How to Clean Your Solar PanelsFire Mountain Solar
Dirty solar panels are less efficient because the dirt blocks some of the available sunlight, so keeping them clean will keep them operating at peak efficiency. The frequency of cleaning will depend on your location and the time of year. Seasonal rain and snow melt usually washes off dust, pollen, animal droppings and other grime that build over time. But if you are in an area that gets little precipitation, or where you seasonally get high soiling from things like pollen or nearby agricultural activity, you will want to clean them periodically.
Cleaning a pole or ground mount system is relatively easy and safe. However, if you have a rooftop solar system, and particularly on a multi-story building, it is important that you exercise caution when cleaning your solar panels.
If at all possible, clean your solar panels from the ground. If you can’t, use a secure ladder, scaffolding or a lift, and proper fall protection gear to keep yourself safe.
If in Doubt, Hire a Professional
Don’t expose yourself to any risk. If you have any doubts about whether or not you can safely clean your solar panels, hire a professional. Many window washing companies now offer a solar panel cleaning service.
Solar Panel Cleaning Tips
- Clean early in the morning, in the evening or on an overcast day when your solar panels are cool. Cleaning them while they are hot will result in rapid evaporation and smearing. In addition, rapid cooling of the aluminum frames could result in module damage.
- Turn your system off before you start cleaning to protect it. If you don’t know how to turn it off, refer to your owner’s manual or call your solar contractor.
- Wear gloves to avoid leaving dirt or fingerprints on your solar panels.
- Use water and a soft, non-abrasive brush or a squeegee with a telescoping handle. A flow-through handle will also make cleaning a lot easier.
- Avoid using hard or mineral rich water as it can damage solar panels over time. If your tap water is hard you can buy an inexpensive water-softening hose attachment.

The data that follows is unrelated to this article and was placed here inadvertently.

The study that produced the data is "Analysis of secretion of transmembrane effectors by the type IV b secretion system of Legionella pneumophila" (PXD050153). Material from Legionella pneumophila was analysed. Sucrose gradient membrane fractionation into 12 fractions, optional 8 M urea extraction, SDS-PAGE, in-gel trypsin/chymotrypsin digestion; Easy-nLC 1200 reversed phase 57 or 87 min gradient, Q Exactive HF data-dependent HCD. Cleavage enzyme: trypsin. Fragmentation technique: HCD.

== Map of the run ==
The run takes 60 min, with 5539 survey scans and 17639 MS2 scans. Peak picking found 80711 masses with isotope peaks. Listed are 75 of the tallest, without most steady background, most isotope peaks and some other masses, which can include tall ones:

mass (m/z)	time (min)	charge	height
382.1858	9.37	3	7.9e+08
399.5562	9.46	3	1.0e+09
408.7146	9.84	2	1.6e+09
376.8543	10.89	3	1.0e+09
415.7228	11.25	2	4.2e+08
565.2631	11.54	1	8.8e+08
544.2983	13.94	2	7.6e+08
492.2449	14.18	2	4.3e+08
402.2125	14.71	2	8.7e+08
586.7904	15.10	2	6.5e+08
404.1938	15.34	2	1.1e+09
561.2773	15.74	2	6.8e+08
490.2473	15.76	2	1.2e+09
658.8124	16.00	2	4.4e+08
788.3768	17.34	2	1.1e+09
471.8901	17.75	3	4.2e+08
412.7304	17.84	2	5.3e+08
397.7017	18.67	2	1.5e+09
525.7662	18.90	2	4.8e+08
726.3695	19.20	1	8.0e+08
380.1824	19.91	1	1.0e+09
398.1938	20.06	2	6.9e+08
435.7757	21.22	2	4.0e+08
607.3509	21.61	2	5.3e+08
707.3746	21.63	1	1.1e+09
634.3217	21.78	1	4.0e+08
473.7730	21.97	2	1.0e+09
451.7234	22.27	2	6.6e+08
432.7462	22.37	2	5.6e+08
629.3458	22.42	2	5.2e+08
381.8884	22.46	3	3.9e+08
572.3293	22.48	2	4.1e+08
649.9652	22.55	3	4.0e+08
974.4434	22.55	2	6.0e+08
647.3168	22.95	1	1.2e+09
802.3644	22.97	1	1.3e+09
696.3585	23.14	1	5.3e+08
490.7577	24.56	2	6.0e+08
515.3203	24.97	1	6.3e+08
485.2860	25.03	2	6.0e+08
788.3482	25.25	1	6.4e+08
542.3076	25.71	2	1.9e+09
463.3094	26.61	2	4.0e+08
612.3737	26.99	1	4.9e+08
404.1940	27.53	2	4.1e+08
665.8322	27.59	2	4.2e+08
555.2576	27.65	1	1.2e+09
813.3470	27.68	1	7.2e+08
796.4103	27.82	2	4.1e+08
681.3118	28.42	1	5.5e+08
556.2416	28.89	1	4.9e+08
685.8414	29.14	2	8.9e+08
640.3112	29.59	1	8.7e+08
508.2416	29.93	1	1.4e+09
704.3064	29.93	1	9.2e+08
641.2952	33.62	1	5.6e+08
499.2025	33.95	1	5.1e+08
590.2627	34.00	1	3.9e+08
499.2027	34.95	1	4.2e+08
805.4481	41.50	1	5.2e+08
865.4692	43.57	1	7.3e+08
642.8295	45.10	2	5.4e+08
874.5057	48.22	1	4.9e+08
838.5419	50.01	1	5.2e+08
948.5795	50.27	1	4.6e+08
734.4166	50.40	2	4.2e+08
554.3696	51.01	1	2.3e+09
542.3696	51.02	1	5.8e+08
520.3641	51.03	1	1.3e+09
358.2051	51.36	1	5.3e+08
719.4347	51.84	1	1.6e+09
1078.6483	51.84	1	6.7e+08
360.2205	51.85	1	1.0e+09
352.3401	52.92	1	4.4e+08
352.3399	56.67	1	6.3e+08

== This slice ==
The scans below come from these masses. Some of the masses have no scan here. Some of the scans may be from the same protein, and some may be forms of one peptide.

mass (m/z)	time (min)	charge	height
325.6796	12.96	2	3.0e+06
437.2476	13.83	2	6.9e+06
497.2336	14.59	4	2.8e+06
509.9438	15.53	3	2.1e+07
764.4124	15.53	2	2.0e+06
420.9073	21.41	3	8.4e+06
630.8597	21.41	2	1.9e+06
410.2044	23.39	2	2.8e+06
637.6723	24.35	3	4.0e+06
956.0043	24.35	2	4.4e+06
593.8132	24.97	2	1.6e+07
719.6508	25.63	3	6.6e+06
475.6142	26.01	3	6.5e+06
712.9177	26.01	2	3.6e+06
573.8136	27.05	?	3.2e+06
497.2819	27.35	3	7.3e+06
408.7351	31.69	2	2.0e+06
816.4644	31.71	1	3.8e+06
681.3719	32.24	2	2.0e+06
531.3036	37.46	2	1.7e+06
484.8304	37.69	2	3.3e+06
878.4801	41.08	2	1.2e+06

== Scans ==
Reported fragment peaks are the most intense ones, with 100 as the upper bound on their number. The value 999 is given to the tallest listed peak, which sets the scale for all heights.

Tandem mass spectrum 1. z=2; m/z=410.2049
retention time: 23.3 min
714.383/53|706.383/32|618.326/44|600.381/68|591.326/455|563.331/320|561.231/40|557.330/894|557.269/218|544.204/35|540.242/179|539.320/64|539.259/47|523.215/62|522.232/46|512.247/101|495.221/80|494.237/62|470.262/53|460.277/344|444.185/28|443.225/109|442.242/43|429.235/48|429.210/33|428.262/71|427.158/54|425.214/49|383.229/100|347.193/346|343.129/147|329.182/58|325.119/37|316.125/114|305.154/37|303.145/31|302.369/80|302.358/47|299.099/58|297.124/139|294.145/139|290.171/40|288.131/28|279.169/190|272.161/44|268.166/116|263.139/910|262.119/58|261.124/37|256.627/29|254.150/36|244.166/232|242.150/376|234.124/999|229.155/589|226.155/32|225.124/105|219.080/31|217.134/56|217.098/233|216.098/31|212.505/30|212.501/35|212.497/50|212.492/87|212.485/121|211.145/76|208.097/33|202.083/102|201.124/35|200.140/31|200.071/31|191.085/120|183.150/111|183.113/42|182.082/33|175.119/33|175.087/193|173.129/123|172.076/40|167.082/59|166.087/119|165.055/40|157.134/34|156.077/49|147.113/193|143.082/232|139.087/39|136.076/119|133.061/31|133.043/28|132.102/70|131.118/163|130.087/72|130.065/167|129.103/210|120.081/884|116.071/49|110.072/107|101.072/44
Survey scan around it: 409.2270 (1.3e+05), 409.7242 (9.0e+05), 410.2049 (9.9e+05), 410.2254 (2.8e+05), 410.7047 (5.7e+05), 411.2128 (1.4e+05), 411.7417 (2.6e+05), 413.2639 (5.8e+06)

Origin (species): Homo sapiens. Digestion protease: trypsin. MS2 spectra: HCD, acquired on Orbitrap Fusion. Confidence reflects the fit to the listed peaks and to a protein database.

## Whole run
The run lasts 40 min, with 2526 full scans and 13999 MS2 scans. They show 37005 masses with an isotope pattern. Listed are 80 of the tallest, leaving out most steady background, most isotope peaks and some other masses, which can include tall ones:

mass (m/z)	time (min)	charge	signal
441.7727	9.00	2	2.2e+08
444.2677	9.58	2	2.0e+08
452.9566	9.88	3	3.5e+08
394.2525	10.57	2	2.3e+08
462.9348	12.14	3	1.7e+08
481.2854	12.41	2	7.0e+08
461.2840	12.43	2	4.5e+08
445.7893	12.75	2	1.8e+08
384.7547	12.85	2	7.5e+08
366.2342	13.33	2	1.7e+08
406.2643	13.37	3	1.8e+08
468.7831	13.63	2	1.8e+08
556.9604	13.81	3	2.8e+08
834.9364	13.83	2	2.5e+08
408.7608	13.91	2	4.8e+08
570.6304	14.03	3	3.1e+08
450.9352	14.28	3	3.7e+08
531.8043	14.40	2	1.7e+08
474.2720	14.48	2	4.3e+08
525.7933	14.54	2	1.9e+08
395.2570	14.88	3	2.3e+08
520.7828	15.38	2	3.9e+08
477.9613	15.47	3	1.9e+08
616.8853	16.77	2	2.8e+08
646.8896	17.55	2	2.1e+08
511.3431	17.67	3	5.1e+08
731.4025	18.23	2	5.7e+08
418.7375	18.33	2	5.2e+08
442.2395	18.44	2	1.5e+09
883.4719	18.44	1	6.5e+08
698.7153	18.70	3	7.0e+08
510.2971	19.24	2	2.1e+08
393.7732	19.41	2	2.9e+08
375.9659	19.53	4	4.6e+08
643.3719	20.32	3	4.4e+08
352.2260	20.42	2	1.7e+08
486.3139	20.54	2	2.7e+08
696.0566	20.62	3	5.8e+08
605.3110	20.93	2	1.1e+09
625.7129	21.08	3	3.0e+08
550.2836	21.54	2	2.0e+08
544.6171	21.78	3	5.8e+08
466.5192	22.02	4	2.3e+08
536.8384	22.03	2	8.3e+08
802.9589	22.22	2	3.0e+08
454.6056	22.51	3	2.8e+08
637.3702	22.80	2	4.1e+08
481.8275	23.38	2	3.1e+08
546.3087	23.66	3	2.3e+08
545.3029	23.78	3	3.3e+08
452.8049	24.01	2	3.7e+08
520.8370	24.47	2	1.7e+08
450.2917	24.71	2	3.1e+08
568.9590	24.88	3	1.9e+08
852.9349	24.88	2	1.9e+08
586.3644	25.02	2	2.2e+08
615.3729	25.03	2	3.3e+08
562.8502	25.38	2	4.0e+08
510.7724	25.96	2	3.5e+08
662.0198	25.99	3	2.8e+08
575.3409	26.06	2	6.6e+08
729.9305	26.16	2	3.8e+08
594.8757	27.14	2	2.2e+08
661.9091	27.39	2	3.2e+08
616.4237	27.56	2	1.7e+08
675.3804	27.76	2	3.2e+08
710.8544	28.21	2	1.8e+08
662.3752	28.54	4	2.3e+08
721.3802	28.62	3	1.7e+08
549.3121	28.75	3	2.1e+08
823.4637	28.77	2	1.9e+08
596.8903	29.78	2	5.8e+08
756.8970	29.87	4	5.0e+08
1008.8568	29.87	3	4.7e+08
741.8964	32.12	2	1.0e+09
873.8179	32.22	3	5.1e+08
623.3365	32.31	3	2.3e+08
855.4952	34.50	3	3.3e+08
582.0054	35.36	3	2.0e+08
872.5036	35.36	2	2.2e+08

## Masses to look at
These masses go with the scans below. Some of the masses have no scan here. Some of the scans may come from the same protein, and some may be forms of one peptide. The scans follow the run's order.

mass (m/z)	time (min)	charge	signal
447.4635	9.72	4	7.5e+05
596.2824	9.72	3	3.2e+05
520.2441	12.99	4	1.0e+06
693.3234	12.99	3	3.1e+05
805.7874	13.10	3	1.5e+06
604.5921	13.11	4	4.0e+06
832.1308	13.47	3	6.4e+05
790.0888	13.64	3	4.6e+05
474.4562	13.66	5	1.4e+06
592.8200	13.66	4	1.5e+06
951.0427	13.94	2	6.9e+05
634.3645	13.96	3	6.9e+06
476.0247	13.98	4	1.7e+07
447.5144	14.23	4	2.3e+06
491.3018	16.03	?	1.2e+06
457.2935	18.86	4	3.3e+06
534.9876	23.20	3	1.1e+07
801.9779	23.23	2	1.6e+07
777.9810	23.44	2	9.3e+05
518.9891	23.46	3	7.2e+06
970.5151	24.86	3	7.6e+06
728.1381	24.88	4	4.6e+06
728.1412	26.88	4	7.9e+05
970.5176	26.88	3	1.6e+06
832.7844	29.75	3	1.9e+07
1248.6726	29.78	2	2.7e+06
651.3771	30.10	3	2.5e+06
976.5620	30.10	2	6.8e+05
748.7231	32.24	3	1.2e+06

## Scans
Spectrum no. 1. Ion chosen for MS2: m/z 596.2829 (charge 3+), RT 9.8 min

- If there is a stubborn film, either from pollen or other airborne particulates you can use the following types of cleaning products:
- One that is non-Abrasive, pH Neutral, and Bio-degradable.
- Any type of commercial glass cleaners or alcohol/ethanol/methanol brand can be used.
- A homemade option is a mixture of one part vinegar and eight parts water mixed with a small amount of gentle, non-abrasive soap. Be aware that soap can leave a residue that reduces the amount of power your solar panels produce. Always use soap sparingly and be sure to rinse your solar panels thoroughly after washing.
- If using a high-pressure hose water nozzle, don’t get too close to your solar panels. They are extremely durable, but you don’t want to risk damaging them.
- Remove caked on materials first. The modules will clean easier without this additional material present.
- For a few panels: wet the module glass with the cleaning solution and let it stand for five minutes. Then wet them again and use a soft sponge or seamless cloth to wipe the glass surface in a circular motion.
- For larger systems: wet the module glass with the cleaning solution and let it stand for five minutes. Then rinse them with water using a high pressure hose nozzle (do not use a pressure washer) or regular pressure water and a soft squeegee.
- To remove tough, caked on materials use non-woven fabric – microfiber cloths work great. Note that careful, focused cleaning is better than aggressive scrubbing that might scratch the panel.
- Clean on, around or under your solar panels with bleach or other caustic chemicals that can damage your solar panels.
- Use tools like blades, knives, steel wool, high pressure washers, abrasive brushes, cleaners, polishers, bleach or substances that contain sodium hydroxide, benzene, nitro-thinners, or alkali chemicals.
- Use products like Rain-X on your solar panels. Rain-X specifically lists that their product should not be used for solar applications.